Commercially available platesetter, using Procom
Plus software and operating at a wavelength of
830 nm (Creo Products, Burnaby, BC, Canada)
Copolymer containing 35 mol % N-phenylmaleimide,
30 mol % methacrylic acid and 35 mol % N-[2-(2-oxo-
Copolymer containing 41.5 mol % N-phenylmaleimide,
21 mol % methacrylic acid, and 37.5%
Thermally sensitive, positive working, single layer,
conditioned, inhibited novolac-containing plate
printing plate precursor (Kodak Polychrome Graphics,
Norwalk, CT, USA).
C.I. 42600; CAS 2390-59-2 (lambdamax = 596 nm)
[(p-(CH3CH2)2NC6H4)3C+ Cl−] (Aldrich, Milwaukee,
Copolymer containing 5 wt % N-phenylmaleimide; 10
wt % methacrylamide; 48 wt % acrylonitrile; 31 wt %
C6H4—OH; and 6 wt % H2C═C(CH3)—CO2—NH—
Sodium metasilicate based aqueous alkaline
developer (Kodak Polychrome Graphics, Norwalk,
Resole resin (Georgia-Pacific, Atlanta, GA, USA).
IR Dye A
Infrared absorbing dye (lambdamax = 830 nm)
(Eastman Kodak, Rochester, NY, USA) (see structure
Novolac resin; 100% m-cresol; MW 13,000 (Eastman
Kodak Rochester, NY, USA)
0.3 mm gauge, aluminum sheet which had been
electrograined, anodized and treated with a solution
of sodium dihydrogen phosphate/sodium fluoride
This example illustrates preparation of a functionalized novolac resin.
N-13 (24 g, 199.75 millimoles) was added in acetone (66 g) with stirring and the resulting mixture cooled 10° C. in an ice/water bath. p-Toluene sulfonyl chloride (20.02 millimoles) at 10° C. over 1 min. Triethylamine (19.63 millimoles) was added at 10° C. over 2 min. The reaction mixture was stirred for 10 min at less than 15° C. Acetic acid (8.33 millimoles) was added at 10° C. over 10 sec, and the reaction mixture stirred for 15 min. Water/ice (160 g), and acetic acid (1.2 g, 20.02 millimoles) was added over several minutes at 15° C. and the reaction mixture stirred below 15° C. for 5 min.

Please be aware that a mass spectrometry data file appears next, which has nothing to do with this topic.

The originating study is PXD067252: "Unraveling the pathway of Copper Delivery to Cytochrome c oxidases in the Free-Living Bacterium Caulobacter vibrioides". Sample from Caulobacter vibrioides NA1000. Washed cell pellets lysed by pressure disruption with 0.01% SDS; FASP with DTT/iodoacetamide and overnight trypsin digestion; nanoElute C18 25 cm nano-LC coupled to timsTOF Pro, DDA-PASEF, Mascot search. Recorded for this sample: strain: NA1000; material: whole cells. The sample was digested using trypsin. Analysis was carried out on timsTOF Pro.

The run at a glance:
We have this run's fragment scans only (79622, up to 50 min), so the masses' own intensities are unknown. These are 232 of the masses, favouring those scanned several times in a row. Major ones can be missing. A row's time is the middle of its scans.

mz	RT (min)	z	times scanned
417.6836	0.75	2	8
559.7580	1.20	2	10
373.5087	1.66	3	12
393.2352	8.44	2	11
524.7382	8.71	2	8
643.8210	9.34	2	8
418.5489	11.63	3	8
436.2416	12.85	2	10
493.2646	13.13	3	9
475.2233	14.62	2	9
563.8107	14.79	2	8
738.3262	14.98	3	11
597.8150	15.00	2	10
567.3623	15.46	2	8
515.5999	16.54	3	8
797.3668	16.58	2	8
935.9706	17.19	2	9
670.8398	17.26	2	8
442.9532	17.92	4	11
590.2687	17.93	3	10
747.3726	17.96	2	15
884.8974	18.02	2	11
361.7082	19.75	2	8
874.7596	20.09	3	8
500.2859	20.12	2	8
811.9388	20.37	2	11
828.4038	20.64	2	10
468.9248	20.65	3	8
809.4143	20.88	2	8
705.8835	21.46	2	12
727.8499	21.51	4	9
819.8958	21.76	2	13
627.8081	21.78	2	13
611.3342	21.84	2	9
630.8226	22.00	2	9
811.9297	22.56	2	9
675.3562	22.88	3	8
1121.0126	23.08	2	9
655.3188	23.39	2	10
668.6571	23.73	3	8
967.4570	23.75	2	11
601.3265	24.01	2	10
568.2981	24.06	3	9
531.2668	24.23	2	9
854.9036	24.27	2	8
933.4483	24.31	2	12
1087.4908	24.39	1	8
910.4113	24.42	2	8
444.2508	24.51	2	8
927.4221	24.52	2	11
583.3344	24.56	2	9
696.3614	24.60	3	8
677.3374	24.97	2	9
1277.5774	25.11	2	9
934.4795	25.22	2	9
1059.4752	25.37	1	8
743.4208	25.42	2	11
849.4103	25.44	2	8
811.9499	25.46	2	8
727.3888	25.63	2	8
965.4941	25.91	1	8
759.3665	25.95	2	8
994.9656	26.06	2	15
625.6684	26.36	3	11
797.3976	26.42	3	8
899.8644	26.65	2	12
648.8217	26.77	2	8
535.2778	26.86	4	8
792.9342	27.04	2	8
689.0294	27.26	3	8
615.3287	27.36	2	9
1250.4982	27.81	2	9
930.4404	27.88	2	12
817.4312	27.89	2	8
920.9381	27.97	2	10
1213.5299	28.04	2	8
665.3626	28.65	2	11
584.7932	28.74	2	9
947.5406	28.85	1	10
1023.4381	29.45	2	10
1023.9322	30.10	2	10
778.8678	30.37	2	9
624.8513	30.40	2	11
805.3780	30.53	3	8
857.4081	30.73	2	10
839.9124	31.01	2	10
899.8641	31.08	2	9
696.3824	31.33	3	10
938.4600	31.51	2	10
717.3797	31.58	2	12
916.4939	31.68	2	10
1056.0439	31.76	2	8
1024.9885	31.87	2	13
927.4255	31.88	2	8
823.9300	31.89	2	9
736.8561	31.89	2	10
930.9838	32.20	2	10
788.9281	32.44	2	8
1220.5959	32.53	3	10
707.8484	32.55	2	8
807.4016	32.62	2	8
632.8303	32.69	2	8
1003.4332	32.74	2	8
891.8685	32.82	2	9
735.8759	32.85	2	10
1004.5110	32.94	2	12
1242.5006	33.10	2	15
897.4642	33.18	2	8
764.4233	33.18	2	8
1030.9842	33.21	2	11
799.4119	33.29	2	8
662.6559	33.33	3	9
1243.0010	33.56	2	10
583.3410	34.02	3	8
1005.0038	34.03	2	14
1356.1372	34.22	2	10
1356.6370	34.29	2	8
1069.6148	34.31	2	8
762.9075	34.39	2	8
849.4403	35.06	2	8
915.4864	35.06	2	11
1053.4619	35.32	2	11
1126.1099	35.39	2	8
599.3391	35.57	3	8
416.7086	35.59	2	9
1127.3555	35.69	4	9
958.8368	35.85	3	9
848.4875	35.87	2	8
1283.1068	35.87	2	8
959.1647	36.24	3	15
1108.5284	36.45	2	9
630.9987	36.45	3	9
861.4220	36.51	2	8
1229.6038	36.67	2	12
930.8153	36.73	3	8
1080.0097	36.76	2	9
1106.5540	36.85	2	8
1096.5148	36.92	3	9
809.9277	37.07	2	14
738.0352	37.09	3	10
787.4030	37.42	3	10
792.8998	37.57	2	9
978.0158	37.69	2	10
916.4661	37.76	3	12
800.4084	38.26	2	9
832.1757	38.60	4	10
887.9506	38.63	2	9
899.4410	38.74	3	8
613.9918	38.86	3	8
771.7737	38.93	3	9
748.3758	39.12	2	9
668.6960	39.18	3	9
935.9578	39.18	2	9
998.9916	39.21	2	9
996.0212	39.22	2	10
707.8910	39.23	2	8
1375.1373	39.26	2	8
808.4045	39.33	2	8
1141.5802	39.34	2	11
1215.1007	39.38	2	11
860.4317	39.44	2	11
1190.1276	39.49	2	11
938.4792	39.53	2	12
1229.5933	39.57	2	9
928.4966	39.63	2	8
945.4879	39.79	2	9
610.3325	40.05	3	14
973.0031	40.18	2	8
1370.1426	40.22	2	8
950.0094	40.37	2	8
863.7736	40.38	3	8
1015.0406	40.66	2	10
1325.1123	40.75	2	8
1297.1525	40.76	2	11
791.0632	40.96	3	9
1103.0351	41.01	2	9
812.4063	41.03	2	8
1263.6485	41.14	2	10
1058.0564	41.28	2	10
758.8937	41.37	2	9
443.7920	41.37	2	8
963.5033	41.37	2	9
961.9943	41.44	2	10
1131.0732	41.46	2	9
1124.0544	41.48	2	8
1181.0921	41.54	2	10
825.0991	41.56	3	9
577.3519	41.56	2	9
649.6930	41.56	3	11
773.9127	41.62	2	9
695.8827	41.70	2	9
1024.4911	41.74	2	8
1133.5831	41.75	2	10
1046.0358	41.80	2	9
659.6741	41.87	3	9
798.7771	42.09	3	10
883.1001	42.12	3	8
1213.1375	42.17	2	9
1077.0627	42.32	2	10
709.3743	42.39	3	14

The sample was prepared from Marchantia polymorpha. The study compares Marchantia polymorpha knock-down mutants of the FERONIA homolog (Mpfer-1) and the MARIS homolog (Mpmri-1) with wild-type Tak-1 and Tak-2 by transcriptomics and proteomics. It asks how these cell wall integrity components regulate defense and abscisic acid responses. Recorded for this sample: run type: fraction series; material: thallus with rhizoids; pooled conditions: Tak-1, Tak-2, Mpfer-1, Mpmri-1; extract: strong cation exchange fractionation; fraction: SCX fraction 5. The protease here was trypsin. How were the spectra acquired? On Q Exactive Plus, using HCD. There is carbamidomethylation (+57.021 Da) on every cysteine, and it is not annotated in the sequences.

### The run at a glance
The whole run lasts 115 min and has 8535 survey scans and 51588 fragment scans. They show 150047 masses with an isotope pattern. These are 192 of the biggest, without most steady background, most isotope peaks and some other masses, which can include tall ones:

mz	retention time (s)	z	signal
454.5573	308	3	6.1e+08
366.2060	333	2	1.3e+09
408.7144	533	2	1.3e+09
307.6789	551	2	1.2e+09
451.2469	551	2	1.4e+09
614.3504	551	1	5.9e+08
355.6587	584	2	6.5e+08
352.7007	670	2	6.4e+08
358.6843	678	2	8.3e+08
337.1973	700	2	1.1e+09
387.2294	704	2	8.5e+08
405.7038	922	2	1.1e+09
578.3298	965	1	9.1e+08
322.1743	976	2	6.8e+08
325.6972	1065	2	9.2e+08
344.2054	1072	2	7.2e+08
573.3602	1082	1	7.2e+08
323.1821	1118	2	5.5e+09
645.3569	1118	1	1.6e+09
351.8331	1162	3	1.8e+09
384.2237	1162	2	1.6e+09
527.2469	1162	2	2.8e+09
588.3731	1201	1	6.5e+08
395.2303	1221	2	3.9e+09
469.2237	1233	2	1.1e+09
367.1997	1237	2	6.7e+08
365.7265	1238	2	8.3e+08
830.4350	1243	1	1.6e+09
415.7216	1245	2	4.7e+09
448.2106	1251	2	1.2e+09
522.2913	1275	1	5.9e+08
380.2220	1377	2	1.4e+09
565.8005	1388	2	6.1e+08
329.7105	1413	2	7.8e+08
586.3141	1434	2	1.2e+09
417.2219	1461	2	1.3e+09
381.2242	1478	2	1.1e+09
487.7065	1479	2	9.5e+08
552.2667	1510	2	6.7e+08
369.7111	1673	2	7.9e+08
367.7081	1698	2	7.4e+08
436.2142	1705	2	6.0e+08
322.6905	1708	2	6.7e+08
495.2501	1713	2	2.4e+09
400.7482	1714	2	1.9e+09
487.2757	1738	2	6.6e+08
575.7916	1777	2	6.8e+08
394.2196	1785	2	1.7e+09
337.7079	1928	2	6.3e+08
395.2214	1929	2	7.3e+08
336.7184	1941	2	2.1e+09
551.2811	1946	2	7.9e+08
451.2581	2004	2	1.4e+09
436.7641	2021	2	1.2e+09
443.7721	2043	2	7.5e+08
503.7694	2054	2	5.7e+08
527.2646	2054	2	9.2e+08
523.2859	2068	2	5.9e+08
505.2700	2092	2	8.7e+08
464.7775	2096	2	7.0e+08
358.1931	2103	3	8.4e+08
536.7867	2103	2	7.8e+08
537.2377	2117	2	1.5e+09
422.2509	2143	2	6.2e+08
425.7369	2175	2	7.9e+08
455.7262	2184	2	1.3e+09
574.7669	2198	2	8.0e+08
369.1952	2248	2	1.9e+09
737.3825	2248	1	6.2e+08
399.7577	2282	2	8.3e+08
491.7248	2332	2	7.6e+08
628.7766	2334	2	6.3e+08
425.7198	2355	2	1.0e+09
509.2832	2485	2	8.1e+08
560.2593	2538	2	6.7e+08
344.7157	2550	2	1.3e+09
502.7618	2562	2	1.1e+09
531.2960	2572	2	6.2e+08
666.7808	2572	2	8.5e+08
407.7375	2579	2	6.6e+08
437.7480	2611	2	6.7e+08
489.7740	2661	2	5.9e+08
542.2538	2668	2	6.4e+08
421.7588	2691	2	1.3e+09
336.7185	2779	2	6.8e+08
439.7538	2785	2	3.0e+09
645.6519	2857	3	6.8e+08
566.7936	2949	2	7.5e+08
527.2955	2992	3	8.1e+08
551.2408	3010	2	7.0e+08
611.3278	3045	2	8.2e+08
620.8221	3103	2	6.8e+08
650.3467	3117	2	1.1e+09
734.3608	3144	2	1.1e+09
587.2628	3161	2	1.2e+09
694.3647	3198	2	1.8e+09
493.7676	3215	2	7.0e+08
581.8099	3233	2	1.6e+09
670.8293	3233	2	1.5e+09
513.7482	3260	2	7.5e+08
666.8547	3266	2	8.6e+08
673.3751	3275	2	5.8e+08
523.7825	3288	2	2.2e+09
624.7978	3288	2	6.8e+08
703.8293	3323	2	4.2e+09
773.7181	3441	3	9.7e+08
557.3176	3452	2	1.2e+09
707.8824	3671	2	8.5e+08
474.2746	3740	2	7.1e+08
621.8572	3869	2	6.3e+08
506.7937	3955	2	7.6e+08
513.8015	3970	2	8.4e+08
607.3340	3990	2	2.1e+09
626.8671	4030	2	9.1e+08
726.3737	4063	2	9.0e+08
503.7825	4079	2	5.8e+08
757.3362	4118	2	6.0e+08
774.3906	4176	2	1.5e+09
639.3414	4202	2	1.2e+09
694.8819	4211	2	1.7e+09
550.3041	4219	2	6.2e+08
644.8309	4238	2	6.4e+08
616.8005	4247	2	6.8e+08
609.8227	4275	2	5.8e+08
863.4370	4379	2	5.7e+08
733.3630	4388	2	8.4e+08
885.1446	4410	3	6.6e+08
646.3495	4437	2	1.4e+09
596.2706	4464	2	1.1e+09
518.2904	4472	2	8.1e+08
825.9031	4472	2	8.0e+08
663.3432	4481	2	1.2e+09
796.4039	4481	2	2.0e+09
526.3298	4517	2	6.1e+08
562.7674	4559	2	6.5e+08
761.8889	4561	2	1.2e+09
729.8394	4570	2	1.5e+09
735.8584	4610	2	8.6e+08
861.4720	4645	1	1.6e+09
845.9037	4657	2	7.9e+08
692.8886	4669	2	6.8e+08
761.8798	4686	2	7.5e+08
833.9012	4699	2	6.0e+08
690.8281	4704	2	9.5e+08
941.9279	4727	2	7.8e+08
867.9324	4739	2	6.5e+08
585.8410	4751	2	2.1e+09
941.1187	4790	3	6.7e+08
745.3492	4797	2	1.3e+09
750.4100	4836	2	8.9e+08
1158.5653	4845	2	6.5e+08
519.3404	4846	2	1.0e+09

The supernatant was decanted from the tacky solid that formed in the bottom of the reaction flask. Acetone (354 g) was added, and the reaction mixture stirred until a clear solution was obtained. Water/ice (160 g) and acetic acid (1.2 g, 20.02 millimoles) were added over several minutes and the reaction mixture stirred for 5 min below 15° C. The supernatant was decanted from the tacky solid. Additional acetone (354 g) was added and the reaction mixture stirred until a clear solution was obtained. 25% of the acetone solution was added to a mixture of ice (460 g), water (460 g) and acetic acid (0.5 g). The resulting mixture was stirred for 20 minutes, the precipitate allowed to settle, and the supernatant decanted. The process was repeated with the rest of the acetone solution. The damp polymer fractions were combined, washed twice with water (460 g), and dried. Yield: 88%.
This example illustrates preparation of a Copolymer 1, a copolymer having 35 mol % N-phenylmaleimide, 30 mol % methacrylic acid and 35 mol % N-[2-(2-Oxo-1-imidazolidinyl)ethyl]methacrylamide.
N-phenylmaleimide (14.58 g), methacrylic acid (1.04 g), N-[2-(2-Oxo-1-imidazolidinyl)ethyl]methacrylamide (24.39 g) (Aldrich, Milwaukee, Wis., USA, contains 30% water, 3% aminoethyl ethylene urea, 25% methacrylic acid and is inhibited with 1800 ppm HQ) and dimethyl formamide (136.01 g) were placed in a 1 L reaction kettle fitted with a reflux condenser, nitrogen supply, thermometer, stirrer, and heating mantle. Nitrogen was bubbled through the reaction mixture for one hour. The reaction was heated to 60° C. under nitrogen and 2,2-azobisisobutyronitrile (AIBN) (0.054 g in 10 g of dimethyl formamide) was added. The reaction mixture was stirred under nitrogen at 60° C. for about 20 hr. The reaction mixture was slowly added to water (about 1 L), and the resulting precipitate filtered. The precipitate was washed with about 1 L of 80:20 ethanol/water, filtered again, and dried for two days at 50° C. Yield: 63%.
This example illustrates preparation of Copolymer 2, a copolymer containing 41.5 mol % N-phenylmaleimide, 21 mol % methacrylic acid, and 37.5% methacrylamide.
The procedure of Example 2 was repeated except that N-phenylmaleimide (23.59 g), methacrylic acid (5.93 g), methacrylamide (10.48 g) and dioxolane/ethanol (50:50 (v:v); 126.01 g) were placed in the flask. After precipitation of the copolymer in water, the copolymer was washed with about 1 L of 80:20 ethanol/water containing about 5 drops of concentrated hydrochloric acid, filtered again, washed with about 1 L of 80:20 ethanol/water, filtered again, and dried for two days at 50° C. Yield: 80%.